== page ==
On the way out to Bodega Bay yesterday we stopped in Sebastopol at the Luther Burbank Experimental Farm, or what’s left of it anyway – all but three acres of an original 18 have been sold off. It is disheveled, and there are no guided tours, just a few acres of numbered plants, mostly fruit and nut trees, that you can look up on a brochure and map in a box by the barn. That didn’t matter at all. It’s a wonderful place.
I felt like the plants were Burbank’s patient children, waiting for his, or another guardian’s, return. Many of the plum trees had fruits, some of them ripe. Many of them were clearly not meant for eating! Beyond heirloom in rarity – these were breeder stock. Plums small and puckeringly tart. Neon yellow crosses with apricots. Living works in progress, frozen in time. A genetic palette for a master breeder. One oblong dark purple plum in particular was ripe, and heavenly. Warm from the sun, sweet, with floral, rosy aftertastes. Unfortunately the tree wasn’t labeled, so I have no idea what it was. There were sweet small cherries too, with an unusual green planty, or smoky flavor, and dozens of heirloom apples, including the Gravenstein, which is common in Sebastopol, and an entire hedge of antique apples being grown on the site by the California Rare Fruit Growers Society. The experience only reinforced my desire to someday visit the New York Agricultural Experiment Station Orchard that Michael Pollan wrote about in The Botany of Desire. A living museum of thousands of apple cultivars, including the wild Khazak apples from the Tien Shan.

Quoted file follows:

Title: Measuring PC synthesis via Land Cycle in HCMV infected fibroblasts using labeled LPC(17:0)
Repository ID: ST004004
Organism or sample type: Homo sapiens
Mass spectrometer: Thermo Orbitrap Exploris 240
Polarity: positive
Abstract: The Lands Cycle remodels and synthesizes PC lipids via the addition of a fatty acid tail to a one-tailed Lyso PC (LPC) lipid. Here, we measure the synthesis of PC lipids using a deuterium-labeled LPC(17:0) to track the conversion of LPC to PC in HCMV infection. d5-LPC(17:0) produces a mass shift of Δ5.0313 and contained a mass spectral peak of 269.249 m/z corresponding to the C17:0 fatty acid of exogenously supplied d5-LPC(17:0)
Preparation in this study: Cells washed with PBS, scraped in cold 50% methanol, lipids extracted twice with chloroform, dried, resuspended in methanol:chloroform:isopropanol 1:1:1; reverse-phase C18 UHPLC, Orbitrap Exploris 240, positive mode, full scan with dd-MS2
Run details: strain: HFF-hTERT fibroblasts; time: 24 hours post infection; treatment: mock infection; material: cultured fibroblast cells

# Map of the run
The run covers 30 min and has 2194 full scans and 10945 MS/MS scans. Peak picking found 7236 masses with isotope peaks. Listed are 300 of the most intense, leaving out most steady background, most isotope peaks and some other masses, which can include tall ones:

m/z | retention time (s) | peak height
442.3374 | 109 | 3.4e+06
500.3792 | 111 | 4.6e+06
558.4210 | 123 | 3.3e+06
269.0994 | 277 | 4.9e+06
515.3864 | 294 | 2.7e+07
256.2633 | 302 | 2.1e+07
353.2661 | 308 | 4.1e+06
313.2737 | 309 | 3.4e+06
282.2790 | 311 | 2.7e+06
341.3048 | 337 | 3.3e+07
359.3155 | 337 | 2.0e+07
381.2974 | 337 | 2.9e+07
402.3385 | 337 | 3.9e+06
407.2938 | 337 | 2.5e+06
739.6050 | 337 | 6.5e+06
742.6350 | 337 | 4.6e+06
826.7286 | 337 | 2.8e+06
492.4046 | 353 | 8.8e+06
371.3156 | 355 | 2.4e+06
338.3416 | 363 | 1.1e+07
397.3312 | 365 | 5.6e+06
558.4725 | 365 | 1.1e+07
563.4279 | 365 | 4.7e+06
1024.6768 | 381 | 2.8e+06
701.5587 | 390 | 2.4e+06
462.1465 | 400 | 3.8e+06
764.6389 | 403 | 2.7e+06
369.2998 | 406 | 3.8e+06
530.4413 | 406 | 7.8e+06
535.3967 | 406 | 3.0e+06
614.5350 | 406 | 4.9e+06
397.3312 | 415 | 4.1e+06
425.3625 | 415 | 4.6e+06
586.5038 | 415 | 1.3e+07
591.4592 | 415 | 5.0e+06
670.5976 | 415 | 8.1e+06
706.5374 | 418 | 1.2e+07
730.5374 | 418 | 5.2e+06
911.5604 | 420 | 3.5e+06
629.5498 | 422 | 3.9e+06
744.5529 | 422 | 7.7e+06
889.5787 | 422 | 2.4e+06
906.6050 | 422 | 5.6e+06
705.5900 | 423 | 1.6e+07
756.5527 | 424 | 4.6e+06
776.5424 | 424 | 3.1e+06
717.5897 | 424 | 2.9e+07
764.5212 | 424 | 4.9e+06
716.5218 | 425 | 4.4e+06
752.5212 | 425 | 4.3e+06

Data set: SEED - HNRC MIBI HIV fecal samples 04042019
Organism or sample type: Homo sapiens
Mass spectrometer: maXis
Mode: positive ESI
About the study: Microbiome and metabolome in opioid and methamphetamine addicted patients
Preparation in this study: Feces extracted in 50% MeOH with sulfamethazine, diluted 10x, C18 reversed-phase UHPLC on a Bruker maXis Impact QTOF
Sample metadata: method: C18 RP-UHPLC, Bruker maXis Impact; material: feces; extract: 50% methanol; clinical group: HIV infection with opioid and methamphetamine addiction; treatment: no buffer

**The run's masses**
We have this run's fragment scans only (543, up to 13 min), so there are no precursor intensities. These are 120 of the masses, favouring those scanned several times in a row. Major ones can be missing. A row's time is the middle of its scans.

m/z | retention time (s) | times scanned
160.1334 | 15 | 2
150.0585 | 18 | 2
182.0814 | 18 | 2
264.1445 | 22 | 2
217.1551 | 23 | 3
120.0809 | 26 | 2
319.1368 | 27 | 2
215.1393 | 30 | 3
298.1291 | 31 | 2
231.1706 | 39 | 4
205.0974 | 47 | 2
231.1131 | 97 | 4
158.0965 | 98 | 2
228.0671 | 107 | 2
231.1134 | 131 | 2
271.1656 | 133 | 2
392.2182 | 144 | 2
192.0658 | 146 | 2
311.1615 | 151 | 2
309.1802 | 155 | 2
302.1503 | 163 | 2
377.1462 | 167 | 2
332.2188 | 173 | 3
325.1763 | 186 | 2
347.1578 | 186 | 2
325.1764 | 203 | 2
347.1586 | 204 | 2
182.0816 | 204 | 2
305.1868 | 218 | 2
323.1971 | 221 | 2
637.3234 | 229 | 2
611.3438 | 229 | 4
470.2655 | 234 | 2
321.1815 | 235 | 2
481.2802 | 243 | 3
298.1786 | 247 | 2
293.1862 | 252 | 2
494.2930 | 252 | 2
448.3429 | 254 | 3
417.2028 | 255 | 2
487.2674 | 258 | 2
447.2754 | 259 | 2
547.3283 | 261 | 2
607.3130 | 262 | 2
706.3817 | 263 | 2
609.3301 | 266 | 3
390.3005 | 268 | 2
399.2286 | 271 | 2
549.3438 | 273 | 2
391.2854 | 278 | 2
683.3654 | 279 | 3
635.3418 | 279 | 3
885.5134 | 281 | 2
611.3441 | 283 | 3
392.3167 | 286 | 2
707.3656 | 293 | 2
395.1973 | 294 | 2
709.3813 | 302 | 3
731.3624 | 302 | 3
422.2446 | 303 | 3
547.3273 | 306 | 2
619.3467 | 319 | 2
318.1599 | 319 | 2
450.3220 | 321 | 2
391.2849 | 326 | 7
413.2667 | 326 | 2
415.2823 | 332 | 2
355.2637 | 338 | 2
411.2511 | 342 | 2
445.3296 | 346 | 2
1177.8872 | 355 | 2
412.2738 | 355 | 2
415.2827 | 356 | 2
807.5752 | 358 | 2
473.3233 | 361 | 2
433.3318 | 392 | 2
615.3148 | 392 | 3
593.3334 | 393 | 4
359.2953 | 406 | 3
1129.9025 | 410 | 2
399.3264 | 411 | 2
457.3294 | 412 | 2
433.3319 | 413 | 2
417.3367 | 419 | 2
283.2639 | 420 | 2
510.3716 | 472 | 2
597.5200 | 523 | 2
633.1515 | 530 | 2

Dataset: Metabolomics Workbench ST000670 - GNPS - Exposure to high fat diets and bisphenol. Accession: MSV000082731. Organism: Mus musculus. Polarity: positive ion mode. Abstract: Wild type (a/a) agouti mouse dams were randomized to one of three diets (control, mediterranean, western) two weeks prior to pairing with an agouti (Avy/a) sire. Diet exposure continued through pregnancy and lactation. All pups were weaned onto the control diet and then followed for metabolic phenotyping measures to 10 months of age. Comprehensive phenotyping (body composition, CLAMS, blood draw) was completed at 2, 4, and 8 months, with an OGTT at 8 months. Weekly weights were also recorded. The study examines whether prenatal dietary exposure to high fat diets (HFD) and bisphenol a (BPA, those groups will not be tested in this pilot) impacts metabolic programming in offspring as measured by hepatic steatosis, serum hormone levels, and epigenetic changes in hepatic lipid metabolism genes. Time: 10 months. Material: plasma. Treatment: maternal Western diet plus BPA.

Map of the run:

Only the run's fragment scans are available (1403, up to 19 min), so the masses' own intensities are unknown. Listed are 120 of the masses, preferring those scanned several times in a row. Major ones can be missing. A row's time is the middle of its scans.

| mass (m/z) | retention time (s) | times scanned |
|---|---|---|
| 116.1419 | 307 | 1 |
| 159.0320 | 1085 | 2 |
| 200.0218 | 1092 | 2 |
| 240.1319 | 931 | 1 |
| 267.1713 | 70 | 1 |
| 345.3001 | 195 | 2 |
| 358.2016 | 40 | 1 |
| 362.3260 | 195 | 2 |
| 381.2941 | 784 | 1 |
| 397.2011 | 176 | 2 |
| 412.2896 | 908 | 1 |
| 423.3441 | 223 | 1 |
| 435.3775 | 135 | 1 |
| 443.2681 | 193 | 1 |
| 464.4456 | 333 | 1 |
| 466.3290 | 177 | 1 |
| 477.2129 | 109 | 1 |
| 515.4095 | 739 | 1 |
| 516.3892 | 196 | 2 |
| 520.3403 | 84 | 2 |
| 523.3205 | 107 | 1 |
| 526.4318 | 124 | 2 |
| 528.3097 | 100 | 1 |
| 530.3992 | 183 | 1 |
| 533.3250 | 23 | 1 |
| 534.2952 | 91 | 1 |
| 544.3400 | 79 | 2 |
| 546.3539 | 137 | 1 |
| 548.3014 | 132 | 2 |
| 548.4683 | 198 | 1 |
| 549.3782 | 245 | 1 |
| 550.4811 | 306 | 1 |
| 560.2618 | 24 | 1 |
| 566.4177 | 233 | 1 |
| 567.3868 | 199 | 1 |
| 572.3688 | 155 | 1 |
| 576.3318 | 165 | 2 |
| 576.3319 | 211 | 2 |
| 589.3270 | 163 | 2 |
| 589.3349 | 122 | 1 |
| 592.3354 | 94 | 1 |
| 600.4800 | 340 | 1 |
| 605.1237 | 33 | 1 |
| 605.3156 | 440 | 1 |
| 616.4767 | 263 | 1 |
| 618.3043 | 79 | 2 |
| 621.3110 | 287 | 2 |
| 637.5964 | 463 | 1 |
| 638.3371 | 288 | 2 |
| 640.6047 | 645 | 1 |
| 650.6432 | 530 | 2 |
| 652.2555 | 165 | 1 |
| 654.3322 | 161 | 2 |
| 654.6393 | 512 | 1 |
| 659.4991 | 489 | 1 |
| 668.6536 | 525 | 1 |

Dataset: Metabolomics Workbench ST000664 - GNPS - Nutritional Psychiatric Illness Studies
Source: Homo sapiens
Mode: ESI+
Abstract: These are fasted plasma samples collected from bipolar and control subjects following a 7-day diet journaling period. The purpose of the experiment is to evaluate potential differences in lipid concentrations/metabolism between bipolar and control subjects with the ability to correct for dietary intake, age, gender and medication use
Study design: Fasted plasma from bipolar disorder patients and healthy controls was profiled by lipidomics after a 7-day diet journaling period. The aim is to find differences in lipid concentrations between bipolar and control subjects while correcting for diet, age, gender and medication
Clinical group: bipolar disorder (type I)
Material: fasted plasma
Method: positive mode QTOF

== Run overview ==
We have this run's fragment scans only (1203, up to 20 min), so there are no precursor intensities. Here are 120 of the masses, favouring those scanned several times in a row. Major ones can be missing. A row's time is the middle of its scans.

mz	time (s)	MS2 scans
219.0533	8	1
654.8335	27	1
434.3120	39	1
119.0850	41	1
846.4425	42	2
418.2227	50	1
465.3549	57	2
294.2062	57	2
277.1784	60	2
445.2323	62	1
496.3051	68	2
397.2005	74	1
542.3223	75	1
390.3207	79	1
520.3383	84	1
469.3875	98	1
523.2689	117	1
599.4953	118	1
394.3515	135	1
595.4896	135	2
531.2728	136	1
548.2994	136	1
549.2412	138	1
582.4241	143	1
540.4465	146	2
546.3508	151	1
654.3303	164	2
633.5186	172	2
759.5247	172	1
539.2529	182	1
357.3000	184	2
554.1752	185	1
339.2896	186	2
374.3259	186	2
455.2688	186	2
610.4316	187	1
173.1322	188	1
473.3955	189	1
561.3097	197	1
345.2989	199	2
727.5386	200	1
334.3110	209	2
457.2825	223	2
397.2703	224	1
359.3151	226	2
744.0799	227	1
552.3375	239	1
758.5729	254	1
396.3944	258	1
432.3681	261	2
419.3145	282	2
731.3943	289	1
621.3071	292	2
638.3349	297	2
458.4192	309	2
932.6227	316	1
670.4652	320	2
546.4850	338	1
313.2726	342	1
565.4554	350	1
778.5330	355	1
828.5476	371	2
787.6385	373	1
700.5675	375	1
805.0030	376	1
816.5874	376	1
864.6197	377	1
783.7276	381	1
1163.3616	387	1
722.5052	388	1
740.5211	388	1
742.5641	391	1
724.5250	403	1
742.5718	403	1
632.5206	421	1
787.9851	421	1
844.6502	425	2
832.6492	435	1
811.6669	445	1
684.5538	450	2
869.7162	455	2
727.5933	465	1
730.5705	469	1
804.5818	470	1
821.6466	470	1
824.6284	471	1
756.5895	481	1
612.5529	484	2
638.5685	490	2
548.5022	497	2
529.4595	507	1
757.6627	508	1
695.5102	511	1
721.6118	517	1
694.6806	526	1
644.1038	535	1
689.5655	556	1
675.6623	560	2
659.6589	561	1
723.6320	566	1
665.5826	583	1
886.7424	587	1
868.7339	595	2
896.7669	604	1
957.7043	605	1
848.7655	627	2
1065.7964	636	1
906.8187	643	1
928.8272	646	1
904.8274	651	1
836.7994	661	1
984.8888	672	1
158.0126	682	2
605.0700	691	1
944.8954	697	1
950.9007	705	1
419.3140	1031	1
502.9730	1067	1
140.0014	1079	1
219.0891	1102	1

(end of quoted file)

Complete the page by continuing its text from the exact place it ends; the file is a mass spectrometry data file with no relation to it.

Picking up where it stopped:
Apparently the Gravenstein growers in Sebastopol can’t make enough money off their trees to justify harvesting them anymore. They just drop fruit in the fields, and let the branches break as they get overfull with fruit. We’ve made Gravenstein hard cider, and it was good – the apples don’t travel well, but they’re a bit tart, and they press nicely. It seems like a resource that should be taken advantage of, especially given all the grape fermenting going on in the area! Actually, it looks like we’re not the only ones to come up with this idea. Ace Ciders come from here (I had no idea!), and it looks like they’ve got a little cider brewpub just outside of Sebastopol, with live music almost every night. We’ll have to make a stop there some time on a future visit!